“We’re not interested in having a professional stadium here. Instead we’re interested in how this land will give back to the community,” said Roslyn Esperon, who lives at the intersection of 23rd and E streets SE.
Another neighbor, Ted Arthur, stood up and said flatly: “Bottom line: No NFL stadium.” Others lamented the possibility of having to continue living beside dozens of acres of parking lots or the crowds that would be associated with eight home games.
The District’s convention and sports unit, Events DC, held the meeting after months of studying what do with the 190 acres of land that connects the Anacostia River to Capitol Hill, including RFK and the DC Armory. The group is planning a citywide meeting Sept. 30 at the convention center to gather more input before publishing its recommendations.
The RFK property is among the most valuable development sites in the region. From its days as home to the Redskins, the property enjoys excellent transportation access. Interstate 295 is right across the river and nearby sits a Metrorail station serving the Blue and Orange lines. The current primary tenant of RFK, DC United, is expected to move into a new stadium in Southwest D.C. in coming years.
The National Park Service owns the land and is leasing it to the District under a law stipulating that the property be used for “stadium purposes; providing recreational facilities, open spaces, or public outdoor recreation opportunities; or other similar public purposes.”
The lease runs through 2038.
To residents’ dismay, D.C. Mayor Muriel E. Bowser (D) has said she would like to see the Redskins return to a new stadium on the RFK site. Earlier in the day she joined Wizards owner Ted Leonsis and hundreds of supporters after the two agreed to locate a $55 million basketball practice facility and arena on St. Elizabeths in Southeast. Taxpayers would pay 90 percent of the cost plus provide the land.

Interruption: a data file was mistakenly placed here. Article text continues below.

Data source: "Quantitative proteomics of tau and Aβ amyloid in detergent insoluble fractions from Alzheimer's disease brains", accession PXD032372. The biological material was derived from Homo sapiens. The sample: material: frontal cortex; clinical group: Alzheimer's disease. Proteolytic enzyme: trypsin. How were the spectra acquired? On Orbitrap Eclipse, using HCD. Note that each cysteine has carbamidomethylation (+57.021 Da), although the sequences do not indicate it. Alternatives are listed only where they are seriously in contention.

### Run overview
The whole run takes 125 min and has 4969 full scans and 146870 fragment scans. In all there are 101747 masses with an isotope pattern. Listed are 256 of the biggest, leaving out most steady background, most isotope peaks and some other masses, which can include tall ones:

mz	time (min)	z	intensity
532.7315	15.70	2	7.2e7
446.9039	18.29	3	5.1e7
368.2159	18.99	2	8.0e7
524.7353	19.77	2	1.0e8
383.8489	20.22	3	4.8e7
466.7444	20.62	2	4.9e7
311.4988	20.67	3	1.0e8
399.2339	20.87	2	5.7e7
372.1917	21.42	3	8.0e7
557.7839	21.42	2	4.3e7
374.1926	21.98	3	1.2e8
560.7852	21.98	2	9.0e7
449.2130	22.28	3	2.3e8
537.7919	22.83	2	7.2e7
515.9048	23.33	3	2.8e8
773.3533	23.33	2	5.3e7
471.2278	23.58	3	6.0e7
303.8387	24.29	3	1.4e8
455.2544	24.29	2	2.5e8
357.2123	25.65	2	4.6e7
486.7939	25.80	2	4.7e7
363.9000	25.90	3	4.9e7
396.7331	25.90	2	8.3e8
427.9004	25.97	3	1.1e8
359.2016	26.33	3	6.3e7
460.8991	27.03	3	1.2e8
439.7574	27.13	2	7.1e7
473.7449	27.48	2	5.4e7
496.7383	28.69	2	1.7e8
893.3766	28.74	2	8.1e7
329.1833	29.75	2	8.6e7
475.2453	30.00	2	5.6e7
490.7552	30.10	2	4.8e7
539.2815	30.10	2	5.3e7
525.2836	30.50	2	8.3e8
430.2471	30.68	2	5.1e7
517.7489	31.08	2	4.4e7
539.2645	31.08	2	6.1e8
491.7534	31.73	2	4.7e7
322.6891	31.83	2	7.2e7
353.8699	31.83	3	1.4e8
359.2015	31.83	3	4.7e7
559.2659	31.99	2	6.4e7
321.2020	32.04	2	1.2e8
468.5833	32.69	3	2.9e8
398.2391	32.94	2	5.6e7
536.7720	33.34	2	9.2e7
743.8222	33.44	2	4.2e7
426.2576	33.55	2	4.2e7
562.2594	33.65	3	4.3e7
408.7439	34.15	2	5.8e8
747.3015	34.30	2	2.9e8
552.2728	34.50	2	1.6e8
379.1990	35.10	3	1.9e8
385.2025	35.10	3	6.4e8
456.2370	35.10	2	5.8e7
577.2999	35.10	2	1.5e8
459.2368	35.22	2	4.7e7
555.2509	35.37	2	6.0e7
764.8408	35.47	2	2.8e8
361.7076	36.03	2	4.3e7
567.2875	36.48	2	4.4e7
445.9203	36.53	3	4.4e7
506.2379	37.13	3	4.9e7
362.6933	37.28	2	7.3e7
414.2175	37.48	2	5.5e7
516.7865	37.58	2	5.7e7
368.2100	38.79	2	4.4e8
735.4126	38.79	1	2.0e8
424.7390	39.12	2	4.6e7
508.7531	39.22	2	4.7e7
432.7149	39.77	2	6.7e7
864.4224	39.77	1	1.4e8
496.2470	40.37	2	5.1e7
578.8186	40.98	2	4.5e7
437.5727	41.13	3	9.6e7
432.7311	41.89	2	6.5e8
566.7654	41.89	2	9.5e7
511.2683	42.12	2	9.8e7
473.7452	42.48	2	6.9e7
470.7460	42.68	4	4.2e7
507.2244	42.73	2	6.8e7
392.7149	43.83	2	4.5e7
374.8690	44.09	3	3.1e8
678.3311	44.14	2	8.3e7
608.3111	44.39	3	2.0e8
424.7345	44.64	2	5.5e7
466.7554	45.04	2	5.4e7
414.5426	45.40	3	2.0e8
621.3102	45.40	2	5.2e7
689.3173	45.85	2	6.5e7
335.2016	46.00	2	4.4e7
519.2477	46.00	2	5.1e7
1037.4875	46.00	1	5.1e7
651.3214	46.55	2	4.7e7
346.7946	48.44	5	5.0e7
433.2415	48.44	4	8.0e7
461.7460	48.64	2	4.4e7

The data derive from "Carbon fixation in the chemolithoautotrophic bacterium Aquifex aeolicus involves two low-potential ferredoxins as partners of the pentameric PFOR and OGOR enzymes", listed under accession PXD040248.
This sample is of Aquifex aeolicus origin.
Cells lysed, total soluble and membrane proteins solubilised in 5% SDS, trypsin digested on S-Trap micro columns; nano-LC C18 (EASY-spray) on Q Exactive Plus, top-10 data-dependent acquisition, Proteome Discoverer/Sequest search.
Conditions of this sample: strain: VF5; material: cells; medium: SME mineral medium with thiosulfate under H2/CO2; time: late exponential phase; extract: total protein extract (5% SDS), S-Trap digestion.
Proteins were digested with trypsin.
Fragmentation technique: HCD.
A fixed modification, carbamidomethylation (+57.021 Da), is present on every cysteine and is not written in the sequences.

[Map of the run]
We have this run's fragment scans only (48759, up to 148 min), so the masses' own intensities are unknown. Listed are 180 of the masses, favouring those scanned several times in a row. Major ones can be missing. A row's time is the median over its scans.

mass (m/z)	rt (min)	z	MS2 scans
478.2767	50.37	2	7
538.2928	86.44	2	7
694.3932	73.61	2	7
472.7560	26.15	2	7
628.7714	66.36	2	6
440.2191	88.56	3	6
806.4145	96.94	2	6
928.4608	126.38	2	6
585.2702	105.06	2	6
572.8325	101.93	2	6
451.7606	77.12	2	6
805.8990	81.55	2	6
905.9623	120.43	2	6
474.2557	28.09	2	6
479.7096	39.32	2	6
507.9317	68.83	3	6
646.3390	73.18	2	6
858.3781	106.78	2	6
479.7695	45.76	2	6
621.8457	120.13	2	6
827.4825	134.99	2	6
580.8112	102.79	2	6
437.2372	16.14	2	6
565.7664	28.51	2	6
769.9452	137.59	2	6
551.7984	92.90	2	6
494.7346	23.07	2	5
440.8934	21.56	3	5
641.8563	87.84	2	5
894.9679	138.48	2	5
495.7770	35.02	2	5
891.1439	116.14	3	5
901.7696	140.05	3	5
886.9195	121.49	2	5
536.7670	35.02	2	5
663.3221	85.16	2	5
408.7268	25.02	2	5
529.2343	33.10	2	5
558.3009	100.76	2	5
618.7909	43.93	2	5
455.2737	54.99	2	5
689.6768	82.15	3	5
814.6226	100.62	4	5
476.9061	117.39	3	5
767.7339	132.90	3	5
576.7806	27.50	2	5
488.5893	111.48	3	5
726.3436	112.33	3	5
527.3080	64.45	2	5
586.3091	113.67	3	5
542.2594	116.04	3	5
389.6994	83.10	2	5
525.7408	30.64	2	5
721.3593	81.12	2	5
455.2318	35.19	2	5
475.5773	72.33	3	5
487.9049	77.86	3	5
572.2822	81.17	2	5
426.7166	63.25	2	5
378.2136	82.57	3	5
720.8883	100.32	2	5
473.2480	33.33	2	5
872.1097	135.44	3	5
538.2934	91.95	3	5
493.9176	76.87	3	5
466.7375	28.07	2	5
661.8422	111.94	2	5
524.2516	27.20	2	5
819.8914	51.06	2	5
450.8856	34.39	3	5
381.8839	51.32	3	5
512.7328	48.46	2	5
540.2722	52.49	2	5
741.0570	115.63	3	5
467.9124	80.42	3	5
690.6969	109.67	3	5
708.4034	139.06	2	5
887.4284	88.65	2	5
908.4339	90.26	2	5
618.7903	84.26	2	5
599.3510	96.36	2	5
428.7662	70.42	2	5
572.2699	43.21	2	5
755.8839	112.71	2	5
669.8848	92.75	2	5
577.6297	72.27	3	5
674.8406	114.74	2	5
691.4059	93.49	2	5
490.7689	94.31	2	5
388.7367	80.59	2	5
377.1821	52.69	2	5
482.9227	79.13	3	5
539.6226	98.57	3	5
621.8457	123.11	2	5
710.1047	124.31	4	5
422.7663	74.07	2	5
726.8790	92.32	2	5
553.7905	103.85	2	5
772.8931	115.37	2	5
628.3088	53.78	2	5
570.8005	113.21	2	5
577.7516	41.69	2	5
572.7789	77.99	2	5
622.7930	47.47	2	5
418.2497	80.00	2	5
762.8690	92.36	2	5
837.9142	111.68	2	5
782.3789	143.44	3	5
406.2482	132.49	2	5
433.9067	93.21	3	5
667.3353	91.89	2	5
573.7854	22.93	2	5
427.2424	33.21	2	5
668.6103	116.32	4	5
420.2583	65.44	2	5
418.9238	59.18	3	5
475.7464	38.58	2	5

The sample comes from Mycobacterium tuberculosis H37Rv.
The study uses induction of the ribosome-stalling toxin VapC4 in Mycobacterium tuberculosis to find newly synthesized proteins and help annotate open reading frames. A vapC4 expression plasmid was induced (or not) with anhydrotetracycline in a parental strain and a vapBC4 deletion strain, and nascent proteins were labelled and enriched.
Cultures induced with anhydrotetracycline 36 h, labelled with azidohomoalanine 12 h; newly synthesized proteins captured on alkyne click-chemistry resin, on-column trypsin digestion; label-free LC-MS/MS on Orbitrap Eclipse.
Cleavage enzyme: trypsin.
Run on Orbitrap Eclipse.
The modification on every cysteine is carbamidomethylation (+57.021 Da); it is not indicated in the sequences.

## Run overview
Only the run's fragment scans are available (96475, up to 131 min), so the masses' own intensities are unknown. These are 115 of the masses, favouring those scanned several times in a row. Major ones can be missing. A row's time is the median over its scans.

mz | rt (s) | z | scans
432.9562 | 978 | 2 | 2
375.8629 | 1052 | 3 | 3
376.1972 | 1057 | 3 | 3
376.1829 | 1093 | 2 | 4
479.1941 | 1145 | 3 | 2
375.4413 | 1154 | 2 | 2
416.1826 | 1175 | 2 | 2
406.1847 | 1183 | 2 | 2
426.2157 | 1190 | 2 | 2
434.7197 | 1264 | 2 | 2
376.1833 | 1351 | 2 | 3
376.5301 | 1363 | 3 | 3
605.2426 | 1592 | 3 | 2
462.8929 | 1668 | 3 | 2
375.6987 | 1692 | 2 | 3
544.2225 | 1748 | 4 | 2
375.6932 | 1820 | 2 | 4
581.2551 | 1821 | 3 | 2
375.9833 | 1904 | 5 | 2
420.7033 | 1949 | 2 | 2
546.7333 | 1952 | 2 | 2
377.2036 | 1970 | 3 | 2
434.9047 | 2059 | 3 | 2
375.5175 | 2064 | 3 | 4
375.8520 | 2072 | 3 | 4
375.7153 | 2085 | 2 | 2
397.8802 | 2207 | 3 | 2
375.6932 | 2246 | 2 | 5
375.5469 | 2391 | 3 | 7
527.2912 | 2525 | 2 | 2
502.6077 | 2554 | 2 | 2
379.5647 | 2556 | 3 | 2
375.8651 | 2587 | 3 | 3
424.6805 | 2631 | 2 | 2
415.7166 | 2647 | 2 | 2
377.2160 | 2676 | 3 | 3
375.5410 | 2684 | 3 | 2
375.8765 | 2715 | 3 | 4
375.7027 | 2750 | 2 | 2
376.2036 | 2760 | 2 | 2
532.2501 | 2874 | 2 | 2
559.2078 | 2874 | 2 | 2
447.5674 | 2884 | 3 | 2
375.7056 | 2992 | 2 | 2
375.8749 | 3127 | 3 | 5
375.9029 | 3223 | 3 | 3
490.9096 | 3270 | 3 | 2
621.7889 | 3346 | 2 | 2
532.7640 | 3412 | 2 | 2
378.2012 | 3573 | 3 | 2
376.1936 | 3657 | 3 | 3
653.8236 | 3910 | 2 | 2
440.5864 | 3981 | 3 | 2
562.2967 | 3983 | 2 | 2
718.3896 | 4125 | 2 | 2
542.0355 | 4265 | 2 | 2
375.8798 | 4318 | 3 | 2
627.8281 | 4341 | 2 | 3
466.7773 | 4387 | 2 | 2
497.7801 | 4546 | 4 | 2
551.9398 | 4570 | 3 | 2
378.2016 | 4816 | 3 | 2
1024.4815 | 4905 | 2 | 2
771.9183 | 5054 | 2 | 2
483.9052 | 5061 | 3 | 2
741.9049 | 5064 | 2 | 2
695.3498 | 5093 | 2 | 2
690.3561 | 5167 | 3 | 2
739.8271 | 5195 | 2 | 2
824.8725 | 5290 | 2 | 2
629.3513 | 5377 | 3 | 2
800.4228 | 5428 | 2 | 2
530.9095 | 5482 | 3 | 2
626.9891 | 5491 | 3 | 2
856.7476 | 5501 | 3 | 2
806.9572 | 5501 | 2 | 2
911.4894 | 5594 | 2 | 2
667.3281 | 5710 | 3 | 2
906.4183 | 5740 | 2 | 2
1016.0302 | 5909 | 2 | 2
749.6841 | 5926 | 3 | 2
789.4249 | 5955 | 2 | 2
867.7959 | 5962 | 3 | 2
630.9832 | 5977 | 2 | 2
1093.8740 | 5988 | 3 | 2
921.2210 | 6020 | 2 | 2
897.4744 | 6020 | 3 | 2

[Washington Mayor Muriel Bowser says she’s reached out to the Redskins about returning to D.C.]
At the meeting Wednesday, residents repeatedly asked why they hadn’t been given more information about the plans for RFK and whether an NFL stadium was already in the works given the mayor’s announcement. Instead they suggested athletic facilities, an amphitheater and better access to the water.
Council member Charles Allen (D-Ward 6), also a critic of the stadium idea, said “oceans of asphalt aren’t necessarily serving the neighborhood in the way we wish they would.”
He said regardless of what was built on the site down the road he hoped interim improvements like replacing parking lots with playing fields would be considered.
“I think these are tremendous untapped resources in our city,” he said
Events DC President and Chief Executive Gregory O’Dell and Max Brown, the organization’s chair, apologized to the crowd for not sharing more information earlier. In the past, Brown said, “there may have been a little distrust. Not enough communication.”
“We have an amazing opportunity on this campus to re-imagine what this area is,” Brown said.
O’Dell and Brown listed two dozen organizations they had contacted about potentially utilizing space on the RFK property, including entertainment companies, universities (such as Georgetown, George Washington and American), collegiate sports conferences (such as the Big East and Atlantic-10) and U.S. sporting groups including U.S. Swimming, U.S. Lacrosse and U.S. Soccer.
Oddly enough, the one potential user they didn’t speak with was the team most people in the room weren’t naming.
“We made outreach to the Redskins,” O’Dell said. “And they did not respond to us.”
An earlier version incorrectly said the meeting was held in a church gymnasium. It was a school gymnasium. The post has been updated.
Follow Jonathan O’Connell on Twitter: @oconnellpostbiz